Yes, Fruits Have Protein. Here Are 7 of Them




When you think of protein, fruit doesn’t usually come to mind.

“The best sources of protein include chicken, fish, seafood, turkey, tofu, Greek yogurt, beans, lentils, cottage cheese, and eggs,” says Melissa Majumdar, M.S., R.D., senior bariatric dietician at Brigham and Women’s Hospital in Boston and spokesperson for the Academy of Nutrition and Dietetics. “Other foods that are good sources of protein include nuts and seeds, nut butter, cheese and milk, and green peas and edamame.”

Not a single fruit makes that list, and that’s largely because fruit doesn’t meet the requirements.

“To be considered a good source of protein, one serving should have over 6 grams of protein,” says Majumdar. “Whole grains, fruits, and vegetables will offer a few grams of protein each, but they are often not complete sources of protein and provide us with more macronutrients (fat, carbohdyrates) than protein.” Unless you’re eating pounds of it, fruit comes in well below that amount per serving and won’t help you build muscle on a plant-based diet.

Fruit does provide some protein, but it won’t make a huge dent. Mostly, what you’re getting is carbs, says Majumdar: “On average, fruit provides about 15 grams of total carbohydrates from natural sources of sugar like fructose and glucose and fibre in a 1/2 cup serving.”

But just because fruit contains carbohydrates and (gasp!) sugar, doesn’t mean that you should avoid fruit. It’s just that you shouldn’t house fruit as a way of trying to consume more protein. In short, eating fruit alone won’t help you build muscle.

That said, the carbohydrates in fruit are valuable for aiding protein synthesis. “Foods that provide carbohydrates, like many fruits, give us energy and fibre that allows our body to spare the protein for muscle growth, repair, and formation,” says Majumdar.

And fibre is especially important for a healthy diet overall. The nutrient can contribute to greater fullness within a meal (nutrition experts call this “satisfaction”) and for feeling fuller longer after a meal (what’s called “satiety”). Plus, science has shown that people who eat high-fibre diets tend to have less risk of heart disease.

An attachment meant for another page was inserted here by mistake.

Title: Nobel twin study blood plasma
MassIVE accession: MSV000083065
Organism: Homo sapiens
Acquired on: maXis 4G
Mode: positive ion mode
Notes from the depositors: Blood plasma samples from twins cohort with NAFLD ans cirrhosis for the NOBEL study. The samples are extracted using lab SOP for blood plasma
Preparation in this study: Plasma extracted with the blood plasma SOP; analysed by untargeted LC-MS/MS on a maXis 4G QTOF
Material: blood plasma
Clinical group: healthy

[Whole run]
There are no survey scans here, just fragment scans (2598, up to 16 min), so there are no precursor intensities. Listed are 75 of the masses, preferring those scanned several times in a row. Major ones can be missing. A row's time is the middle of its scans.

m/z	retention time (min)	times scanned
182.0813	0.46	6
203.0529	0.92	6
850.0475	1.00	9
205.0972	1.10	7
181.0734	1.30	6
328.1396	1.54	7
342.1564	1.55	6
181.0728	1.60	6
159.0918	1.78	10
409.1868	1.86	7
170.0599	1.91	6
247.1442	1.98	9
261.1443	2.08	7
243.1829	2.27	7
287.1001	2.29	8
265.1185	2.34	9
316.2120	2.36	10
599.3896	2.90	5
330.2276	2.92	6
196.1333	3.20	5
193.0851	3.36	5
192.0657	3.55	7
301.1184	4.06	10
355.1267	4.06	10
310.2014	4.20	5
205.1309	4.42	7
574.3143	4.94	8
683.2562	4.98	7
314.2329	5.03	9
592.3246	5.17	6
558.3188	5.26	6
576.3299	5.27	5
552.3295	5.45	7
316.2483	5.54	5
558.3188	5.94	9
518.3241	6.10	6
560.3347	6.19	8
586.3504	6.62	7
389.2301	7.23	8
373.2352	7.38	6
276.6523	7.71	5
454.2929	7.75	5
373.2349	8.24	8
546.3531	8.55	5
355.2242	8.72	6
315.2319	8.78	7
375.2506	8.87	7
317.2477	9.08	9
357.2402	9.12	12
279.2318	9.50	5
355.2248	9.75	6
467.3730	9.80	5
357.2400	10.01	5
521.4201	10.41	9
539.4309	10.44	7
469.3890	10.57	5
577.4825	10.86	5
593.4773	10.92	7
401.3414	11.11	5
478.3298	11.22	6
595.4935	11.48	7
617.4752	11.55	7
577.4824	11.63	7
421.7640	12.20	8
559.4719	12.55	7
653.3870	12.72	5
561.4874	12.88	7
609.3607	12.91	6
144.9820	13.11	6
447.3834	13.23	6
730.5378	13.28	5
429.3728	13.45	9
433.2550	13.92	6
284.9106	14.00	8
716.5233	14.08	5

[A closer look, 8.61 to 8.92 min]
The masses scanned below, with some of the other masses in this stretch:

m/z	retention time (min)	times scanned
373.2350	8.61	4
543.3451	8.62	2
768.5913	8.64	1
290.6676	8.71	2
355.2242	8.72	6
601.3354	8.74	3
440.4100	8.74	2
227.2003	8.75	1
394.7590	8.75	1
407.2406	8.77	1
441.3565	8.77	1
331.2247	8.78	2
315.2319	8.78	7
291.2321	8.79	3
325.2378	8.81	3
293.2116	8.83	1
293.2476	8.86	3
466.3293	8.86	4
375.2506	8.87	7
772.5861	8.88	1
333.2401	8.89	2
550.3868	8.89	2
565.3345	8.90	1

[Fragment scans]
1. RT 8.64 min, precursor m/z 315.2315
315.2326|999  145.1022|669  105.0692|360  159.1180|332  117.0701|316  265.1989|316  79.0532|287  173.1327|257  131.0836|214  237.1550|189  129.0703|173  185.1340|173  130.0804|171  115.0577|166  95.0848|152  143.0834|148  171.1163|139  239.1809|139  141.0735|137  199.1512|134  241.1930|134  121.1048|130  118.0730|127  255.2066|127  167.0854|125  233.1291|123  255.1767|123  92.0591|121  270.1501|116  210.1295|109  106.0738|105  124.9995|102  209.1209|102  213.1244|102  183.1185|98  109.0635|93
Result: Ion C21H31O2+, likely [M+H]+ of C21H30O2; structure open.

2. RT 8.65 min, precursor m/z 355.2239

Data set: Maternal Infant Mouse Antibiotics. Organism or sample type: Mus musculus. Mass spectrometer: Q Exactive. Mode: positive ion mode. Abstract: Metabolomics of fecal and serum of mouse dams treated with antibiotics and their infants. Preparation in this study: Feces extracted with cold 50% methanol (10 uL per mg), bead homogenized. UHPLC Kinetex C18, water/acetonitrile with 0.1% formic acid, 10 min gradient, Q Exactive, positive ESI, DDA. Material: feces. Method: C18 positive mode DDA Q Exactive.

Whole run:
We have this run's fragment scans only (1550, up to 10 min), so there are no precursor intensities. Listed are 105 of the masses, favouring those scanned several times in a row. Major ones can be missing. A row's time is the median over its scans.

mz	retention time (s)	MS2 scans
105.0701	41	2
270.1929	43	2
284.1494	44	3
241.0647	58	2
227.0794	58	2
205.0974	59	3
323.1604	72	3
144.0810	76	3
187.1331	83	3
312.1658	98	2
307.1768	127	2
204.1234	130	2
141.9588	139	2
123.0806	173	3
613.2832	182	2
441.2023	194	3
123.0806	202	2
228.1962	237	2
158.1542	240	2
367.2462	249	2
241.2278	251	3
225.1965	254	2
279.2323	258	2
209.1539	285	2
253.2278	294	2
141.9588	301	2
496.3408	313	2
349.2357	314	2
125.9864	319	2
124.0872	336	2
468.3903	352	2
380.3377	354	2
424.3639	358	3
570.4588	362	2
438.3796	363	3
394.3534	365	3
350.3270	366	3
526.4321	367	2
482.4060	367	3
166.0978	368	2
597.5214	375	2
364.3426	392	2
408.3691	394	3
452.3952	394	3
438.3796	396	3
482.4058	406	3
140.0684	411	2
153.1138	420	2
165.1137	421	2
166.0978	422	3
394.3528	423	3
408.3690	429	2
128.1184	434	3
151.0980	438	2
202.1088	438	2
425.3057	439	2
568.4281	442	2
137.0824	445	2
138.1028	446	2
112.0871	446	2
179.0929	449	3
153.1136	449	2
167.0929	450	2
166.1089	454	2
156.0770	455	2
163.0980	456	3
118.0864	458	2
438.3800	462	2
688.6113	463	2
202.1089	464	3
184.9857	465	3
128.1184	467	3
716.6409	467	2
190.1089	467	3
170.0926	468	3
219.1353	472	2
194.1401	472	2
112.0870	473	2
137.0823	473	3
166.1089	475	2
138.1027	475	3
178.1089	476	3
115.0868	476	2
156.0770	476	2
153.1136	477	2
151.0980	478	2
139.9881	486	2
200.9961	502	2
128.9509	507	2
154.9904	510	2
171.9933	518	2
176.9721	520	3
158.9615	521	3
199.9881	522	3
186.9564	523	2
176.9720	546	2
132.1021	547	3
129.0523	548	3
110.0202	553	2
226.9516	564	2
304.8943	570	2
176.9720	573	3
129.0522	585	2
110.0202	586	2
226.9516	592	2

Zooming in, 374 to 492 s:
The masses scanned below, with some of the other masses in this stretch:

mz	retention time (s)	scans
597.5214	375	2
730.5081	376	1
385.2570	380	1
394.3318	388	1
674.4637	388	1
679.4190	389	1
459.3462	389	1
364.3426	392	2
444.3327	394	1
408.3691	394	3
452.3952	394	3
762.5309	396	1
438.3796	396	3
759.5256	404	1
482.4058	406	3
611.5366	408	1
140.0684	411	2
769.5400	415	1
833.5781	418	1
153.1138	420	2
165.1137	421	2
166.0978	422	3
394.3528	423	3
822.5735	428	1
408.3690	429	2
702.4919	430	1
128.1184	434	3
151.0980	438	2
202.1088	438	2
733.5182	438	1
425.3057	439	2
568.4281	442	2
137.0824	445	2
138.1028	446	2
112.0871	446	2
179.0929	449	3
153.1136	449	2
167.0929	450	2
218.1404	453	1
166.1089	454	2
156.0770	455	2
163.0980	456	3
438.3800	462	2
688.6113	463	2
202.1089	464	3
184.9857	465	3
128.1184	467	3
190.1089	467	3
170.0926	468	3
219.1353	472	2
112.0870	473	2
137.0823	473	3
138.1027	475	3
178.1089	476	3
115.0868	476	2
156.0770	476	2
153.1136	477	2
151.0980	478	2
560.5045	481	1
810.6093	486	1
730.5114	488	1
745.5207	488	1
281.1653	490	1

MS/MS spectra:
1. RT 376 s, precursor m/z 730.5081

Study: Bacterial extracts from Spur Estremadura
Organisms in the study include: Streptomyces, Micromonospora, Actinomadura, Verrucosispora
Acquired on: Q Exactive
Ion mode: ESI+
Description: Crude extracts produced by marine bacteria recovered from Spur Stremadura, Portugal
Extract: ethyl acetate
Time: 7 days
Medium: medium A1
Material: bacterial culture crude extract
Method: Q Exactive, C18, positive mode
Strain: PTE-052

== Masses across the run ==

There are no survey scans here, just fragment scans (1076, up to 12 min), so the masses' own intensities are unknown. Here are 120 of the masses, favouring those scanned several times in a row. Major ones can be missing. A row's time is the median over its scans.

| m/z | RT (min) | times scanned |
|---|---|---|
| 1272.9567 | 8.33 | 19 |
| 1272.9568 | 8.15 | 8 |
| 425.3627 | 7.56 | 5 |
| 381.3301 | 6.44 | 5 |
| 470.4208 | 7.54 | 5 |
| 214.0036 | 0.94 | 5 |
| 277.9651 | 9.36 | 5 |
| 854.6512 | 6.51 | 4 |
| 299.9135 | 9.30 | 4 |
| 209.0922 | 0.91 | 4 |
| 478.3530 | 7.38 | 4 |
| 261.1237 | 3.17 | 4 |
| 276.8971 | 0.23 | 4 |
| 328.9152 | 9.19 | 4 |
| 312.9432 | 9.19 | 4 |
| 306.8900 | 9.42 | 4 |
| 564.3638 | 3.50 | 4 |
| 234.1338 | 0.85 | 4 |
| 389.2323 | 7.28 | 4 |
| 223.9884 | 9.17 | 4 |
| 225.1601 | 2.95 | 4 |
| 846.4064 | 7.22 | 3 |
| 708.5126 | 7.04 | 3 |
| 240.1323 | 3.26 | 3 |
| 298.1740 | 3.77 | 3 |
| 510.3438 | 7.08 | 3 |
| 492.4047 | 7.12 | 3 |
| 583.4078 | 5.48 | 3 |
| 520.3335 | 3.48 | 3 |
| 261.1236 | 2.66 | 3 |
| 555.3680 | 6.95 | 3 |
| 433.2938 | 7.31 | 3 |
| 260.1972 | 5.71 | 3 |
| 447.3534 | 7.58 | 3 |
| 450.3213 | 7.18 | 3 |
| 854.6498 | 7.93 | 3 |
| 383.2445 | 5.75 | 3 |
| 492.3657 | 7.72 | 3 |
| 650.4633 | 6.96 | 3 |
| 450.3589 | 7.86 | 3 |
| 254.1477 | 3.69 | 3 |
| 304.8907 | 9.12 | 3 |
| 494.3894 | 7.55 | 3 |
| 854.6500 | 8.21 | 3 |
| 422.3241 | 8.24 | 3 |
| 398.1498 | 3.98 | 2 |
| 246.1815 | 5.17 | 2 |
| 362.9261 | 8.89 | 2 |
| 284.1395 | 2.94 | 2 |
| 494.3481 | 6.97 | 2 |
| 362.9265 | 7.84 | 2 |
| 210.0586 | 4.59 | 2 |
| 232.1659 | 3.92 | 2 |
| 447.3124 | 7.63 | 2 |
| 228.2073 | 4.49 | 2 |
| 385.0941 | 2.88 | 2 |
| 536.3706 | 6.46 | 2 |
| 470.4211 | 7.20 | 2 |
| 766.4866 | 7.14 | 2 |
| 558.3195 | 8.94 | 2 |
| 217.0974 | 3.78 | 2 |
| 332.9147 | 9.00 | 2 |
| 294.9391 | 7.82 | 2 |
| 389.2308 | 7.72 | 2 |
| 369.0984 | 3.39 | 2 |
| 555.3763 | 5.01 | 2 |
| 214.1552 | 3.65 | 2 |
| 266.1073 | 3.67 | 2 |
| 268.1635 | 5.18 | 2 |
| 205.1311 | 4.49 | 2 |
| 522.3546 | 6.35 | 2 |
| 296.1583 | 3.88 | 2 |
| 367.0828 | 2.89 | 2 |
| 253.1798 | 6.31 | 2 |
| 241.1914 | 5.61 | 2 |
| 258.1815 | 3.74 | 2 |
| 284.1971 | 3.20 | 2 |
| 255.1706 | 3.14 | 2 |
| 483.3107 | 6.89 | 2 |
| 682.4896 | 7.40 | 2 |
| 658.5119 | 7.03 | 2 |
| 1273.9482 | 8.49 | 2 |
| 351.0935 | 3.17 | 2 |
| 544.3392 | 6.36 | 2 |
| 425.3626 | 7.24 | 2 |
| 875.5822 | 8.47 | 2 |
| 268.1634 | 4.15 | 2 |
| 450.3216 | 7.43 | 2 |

The 8 foods that follow are some of the fruits with the highest concentrations of protein. But, again, the amounts are paltry compared to the say, six grams of protein in a single egg.

But, yes, fill up on fruit—and these fruits, specifically, if you could use a little change-up to your traditional apples and bananas. Just don’t do it only for the protein.



Protein: 1.42 grams per 1/2 cup serving

This trendy fruit has made headlines as a popular meat substitute. “Jackfruit is high in vitamin B6, a nutrient required for the metabolism of protein,” says Majumdar.

Take note, though: While jackfruit is used in place of meat because of its texture, it is not a protein replacement in itself. Rely on jackfruit for its flavour and texture, but not as a source of protein,” says Majumdar.



Protein: 0.95 grams per 1/4 cup serving

Dried plums have a little protein per serving. But, as you likely know, they’re better known for their fibre content. So you should definitely be careful with them when it comes to serving size and your digestive system. Unless you’re constipated, overdoing it on the prunes could potentially send you running to the bathroom all day.


Dried cherries

Protein: 1 gram per 1/4 cup serving

A 2018 review of the nutritional value of cherries found that they helped reduce inflammation and arthritis, as well as improving quality of sleep. Plus, tart cherry juice has also been found to be an excellent relief aid for sore muscles.



Protein: 2.11 grams per 1/2 cup servingFor fresh fruit, guava has the upper hand on protein content. It also has been found to be an excellent source of fibre and has loads of antioxidants. “Use guava to sweeten a smoothie alongside another source of protein, like protein powder, Greek yogurt, or cottage cheese,” says Majumdar.


Golden raisins

Protein: 1.35 grams per 1/2 cup (packed)

“Raisins are a good vegetarian source of iron and provide fibre and potassium,” says Majumdar. They’ve also been found to help stave off junk food cravings. Use raisins to sweeten cereal instead of buying cereal high in sugar, or to top off peanut butter on celery or toast.



Protein: 3 grams per 1 cup (cubes)

Yes, an avocado is a fruit. Another surprising fact: The same amount of avocado (1 cup of cubes) has a whopping 10 grams of fibre. Is there anything avocado can’t do?



Protein: 2.05 grams per 1 cup (sliced)

These bright-green seeded fruits lend a little protein to fruit salads, but are also great halved and with the pulp scooped out with a spoon. Easy.

Emily Shiffer
Emily Shiffer is a former digital web producer for Men’s Health and Prevention, and is currently a freelancer writer specializing in health, weight loss, and fitness.

Paul Kita
Paul is the Food & Nutrition Editor of Men’s Health.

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